What is it, Jazz? Classical? Some kinda symphonic soundtrack? With spoken word? Yes, and maybe no, but surely there is no mistaking that Moondog's seminal 1969 self-titled album is one of those rare and thrilling cosmic oddities that must to be heard to be believed. If you haven't heard it, you probably don't own it, and that means that Amoeba, and the internet, has failed you. But no worries, Moondog's Moondog is getting a fresh pressing on white wax for Record Store Day this year (its first pressing in over a decade) making it a prime item to fill that Moondog-shaped void in your vinyl collection. Folks may be too hasty to declare this or that to be "everything" these days, but this record is pretty much it.




Various Artists - Sharon Signs To Cherry Red (LP)

"Darling, it's Cherry Red Records on the phone. They want you to go to London and record some songs while you're still feeling tortured and angst-ridden..." It could be argued that these two lines, spoken during a lull in the lead-off title track, are a neat summary of this compilation's many parts, but that would dismiss the multitude of reasons why this mix is exciting. Culled from a 2CD compilation of the same name showcasing "Independent Women 1979-1985" these creative and insightful female-led post-punk delights offer  varying glimpses into was happening outside the comparatively cheesy commercial pop of the time. That's not to say this mix is completely without its cheese, but it is guilt-free. 




Allen Toussaint
- The Allen Toussaint Collection (2LP)

This is the first ever vinyl release of a 1991 CD compilation of songs taken from the legendary New Orleans composer/piano guru's first four studio albums (From a Whisper to a Scream, Life, Love and Faith, Southern Nights, and Motion). I'm including this here because the first time Toussaint's music really reached me is when someone long ago played that CD comp at work and—blam!—I was completely rapt in that way that only music, and okay maybe also cute animals and inspirational landscapes, can instantly seize one's soul. Toussiant's compositions and performances themselves are like little landscapes of Soul, R&B, and Funk that maintain a distinctly New Orleansian tint, magical music that is as grounding as it is transportive.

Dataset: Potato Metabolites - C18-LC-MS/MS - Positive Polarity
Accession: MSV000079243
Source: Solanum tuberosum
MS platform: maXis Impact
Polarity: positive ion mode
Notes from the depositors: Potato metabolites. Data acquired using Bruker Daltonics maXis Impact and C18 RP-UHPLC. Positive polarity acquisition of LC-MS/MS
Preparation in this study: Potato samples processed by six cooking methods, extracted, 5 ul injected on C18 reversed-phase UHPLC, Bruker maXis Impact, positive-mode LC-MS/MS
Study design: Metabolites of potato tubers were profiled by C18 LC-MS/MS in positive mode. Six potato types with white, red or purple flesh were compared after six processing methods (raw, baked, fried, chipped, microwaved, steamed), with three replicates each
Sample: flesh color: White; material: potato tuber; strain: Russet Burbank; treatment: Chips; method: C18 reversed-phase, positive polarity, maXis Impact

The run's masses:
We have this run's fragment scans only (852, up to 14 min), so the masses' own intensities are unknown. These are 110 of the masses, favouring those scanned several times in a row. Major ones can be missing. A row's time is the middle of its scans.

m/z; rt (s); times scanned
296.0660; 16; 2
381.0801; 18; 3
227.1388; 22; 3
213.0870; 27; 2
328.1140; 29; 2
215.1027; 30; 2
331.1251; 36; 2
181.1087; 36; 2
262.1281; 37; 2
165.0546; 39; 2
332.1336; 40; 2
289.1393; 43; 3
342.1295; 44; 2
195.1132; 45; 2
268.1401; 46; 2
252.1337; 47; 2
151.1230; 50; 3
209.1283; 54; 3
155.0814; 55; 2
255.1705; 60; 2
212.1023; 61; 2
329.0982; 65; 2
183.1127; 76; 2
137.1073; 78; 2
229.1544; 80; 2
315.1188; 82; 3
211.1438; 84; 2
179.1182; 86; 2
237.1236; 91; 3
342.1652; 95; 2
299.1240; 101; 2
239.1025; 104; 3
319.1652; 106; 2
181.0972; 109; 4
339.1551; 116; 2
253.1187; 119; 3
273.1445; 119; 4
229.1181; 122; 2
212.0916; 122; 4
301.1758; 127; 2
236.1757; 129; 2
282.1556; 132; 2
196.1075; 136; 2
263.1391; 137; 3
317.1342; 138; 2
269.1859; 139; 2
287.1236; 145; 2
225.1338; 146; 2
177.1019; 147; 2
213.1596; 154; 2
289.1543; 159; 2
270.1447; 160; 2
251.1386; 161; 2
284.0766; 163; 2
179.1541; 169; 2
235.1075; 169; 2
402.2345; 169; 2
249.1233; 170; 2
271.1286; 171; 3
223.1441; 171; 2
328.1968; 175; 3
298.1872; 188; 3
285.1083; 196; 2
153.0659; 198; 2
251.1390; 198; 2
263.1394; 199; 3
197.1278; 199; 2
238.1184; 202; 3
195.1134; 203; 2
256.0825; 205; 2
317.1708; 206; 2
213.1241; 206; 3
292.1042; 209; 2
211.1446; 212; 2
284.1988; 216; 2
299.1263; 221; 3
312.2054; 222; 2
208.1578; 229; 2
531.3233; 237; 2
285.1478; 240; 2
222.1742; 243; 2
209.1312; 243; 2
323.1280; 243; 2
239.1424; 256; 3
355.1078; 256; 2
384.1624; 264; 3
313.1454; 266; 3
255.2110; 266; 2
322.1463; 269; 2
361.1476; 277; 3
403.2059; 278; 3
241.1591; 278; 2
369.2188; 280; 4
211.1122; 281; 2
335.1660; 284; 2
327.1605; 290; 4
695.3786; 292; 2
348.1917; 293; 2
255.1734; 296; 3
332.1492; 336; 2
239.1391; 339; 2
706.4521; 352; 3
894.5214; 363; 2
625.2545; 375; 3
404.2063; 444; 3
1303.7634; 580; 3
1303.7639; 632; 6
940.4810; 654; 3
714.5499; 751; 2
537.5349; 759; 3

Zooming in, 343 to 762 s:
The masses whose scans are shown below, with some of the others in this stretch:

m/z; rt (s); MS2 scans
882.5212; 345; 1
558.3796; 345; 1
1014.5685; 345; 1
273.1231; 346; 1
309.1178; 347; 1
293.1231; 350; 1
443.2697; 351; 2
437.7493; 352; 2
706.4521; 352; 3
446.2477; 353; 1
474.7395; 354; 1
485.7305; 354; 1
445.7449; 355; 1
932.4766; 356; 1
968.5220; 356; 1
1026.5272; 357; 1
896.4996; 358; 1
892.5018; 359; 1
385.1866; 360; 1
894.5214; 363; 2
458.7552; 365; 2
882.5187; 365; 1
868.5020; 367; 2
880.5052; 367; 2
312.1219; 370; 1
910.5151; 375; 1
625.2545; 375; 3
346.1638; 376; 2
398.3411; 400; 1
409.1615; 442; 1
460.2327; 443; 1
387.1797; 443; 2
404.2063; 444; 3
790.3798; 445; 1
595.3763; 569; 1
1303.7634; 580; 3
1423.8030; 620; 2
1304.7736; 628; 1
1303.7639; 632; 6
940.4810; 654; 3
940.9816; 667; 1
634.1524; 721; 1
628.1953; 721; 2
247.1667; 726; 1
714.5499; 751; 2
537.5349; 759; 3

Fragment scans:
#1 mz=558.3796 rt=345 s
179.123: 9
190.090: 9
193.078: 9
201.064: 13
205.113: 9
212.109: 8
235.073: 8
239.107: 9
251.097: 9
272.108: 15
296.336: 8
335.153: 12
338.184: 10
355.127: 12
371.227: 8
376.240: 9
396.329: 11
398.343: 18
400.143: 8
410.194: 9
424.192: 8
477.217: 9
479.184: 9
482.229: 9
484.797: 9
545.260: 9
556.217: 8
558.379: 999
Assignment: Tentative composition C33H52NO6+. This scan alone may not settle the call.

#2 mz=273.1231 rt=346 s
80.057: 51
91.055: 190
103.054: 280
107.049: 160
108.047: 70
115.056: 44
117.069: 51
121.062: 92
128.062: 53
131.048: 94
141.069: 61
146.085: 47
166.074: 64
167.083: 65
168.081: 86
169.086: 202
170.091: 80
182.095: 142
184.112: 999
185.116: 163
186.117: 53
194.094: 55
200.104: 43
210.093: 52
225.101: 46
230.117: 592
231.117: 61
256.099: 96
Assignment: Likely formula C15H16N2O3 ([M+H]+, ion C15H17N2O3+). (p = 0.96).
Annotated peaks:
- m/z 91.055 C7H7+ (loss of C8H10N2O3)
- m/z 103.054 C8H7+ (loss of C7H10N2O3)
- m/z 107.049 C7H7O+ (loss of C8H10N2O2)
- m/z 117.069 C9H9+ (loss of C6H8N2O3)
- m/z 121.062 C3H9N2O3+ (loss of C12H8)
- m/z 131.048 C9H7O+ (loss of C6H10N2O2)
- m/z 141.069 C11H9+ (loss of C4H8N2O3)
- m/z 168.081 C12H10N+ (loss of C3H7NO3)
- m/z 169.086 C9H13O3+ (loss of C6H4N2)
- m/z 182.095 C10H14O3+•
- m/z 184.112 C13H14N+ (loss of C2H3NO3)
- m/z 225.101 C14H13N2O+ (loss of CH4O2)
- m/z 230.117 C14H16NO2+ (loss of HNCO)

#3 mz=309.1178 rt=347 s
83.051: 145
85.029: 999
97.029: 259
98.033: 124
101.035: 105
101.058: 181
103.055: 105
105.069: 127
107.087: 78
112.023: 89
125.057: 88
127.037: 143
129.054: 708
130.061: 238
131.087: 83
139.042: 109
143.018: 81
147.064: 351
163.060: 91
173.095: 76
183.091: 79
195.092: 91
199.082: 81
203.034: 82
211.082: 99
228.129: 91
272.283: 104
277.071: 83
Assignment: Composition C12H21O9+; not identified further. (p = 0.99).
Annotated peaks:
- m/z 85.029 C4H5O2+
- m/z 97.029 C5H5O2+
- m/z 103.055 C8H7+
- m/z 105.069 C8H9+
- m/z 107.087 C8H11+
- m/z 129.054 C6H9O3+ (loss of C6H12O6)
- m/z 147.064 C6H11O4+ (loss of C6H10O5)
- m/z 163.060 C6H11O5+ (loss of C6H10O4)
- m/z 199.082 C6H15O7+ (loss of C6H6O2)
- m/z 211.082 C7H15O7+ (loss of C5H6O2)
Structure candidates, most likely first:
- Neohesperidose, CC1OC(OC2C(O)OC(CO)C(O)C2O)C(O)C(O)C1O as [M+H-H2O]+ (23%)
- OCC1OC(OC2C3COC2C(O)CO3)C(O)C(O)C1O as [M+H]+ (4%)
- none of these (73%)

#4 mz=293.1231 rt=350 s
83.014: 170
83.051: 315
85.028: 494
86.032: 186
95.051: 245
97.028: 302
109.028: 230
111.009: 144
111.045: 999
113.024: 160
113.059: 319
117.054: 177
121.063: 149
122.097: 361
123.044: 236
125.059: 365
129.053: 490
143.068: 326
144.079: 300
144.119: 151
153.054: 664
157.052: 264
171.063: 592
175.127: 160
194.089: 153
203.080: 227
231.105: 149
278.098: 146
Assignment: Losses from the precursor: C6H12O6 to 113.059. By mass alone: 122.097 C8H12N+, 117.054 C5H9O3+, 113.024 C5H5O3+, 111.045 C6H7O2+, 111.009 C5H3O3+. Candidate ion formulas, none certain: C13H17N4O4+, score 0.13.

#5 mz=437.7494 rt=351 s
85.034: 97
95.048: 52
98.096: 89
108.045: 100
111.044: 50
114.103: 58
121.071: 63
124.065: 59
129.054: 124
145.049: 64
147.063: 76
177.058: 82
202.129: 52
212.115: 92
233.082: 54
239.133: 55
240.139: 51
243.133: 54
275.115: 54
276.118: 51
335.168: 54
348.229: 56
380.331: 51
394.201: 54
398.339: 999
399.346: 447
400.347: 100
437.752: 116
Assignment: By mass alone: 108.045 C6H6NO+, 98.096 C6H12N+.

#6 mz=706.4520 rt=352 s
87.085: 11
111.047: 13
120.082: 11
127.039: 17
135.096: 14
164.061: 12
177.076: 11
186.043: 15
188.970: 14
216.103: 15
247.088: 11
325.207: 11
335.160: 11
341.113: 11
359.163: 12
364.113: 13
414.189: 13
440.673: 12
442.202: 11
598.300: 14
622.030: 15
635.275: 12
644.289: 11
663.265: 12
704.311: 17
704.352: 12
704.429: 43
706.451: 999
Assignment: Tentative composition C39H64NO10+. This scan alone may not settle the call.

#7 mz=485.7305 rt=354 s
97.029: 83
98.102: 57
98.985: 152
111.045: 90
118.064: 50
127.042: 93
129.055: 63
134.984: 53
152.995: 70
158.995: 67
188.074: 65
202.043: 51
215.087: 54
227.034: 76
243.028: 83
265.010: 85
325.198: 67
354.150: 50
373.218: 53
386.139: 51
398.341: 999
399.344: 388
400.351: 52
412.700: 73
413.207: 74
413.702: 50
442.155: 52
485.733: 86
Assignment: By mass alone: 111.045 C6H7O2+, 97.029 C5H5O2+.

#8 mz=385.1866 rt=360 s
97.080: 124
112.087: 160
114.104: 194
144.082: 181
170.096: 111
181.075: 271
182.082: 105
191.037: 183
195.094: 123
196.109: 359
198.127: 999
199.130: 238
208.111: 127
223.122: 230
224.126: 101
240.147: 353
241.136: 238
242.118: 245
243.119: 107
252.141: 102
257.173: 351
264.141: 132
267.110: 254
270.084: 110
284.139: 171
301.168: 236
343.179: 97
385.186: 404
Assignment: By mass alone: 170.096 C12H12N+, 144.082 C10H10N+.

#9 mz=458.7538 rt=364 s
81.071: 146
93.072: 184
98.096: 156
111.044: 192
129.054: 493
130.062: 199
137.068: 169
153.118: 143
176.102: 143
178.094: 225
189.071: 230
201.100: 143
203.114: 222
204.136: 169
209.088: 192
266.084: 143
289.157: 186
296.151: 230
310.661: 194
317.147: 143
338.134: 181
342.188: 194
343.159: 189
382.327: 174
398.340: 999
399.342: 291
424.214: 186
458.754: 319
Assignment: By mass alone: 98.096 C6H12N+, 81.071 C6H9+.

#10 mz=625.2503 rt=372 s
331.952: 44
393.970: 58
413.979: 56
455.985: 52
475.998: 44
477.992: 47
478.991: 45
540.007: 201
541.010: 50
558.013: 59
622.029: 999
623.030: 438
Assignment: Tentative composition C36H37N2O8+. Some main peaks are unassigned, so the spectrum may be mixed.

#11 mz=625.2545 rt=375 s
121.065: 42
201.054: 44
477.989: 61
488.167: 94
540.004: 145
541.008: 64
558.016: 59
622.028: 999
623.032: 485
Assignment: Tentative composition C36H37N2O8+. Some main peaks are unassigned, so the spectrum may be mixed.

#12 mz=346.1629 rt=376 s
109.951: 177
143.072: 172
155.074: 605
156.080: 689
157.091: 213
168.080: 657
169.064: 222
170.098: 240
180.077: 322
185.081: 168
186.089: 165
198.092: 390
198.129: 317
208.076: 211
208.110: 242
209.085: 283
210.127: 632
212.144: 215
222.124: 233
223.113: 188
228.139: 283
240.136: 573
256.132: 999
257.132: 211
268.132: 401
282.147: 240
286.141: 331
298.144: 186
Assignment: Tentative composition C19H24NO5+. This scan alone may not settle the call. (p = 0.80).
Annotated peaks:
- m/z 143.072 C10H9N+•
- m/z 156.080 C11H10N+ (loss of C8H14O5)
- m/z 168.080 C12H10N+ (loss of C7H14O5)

Mungo Jerry
- In The Summertime (7")

This year's list of RSD exclusives is not short on 7-inch reissues of down 'n dirty ditties and other cruddy psychedelic garage door openers, but I predict that this one won't be flying off the shelves as fast as the others thus making it a prime target for late afternoon shoppers browsing the leftovers. I could be wrong though! Anyway, Summer is coming for half the planet soon (heck, in some places it feels like Spring barely got a day in) and "In The Summertime" is a pretty good song to have tucked in your arsenal of party 45s if you don't already have it. However, the B-side here, "Baby Jump", is where the real action's at, even if it boogies like it's wallowing in how bloozy-gross it is. Either way you play it, you got two bonafide horndog hits on your hands!



Colleen
- The Golden Morning Breaks (LP)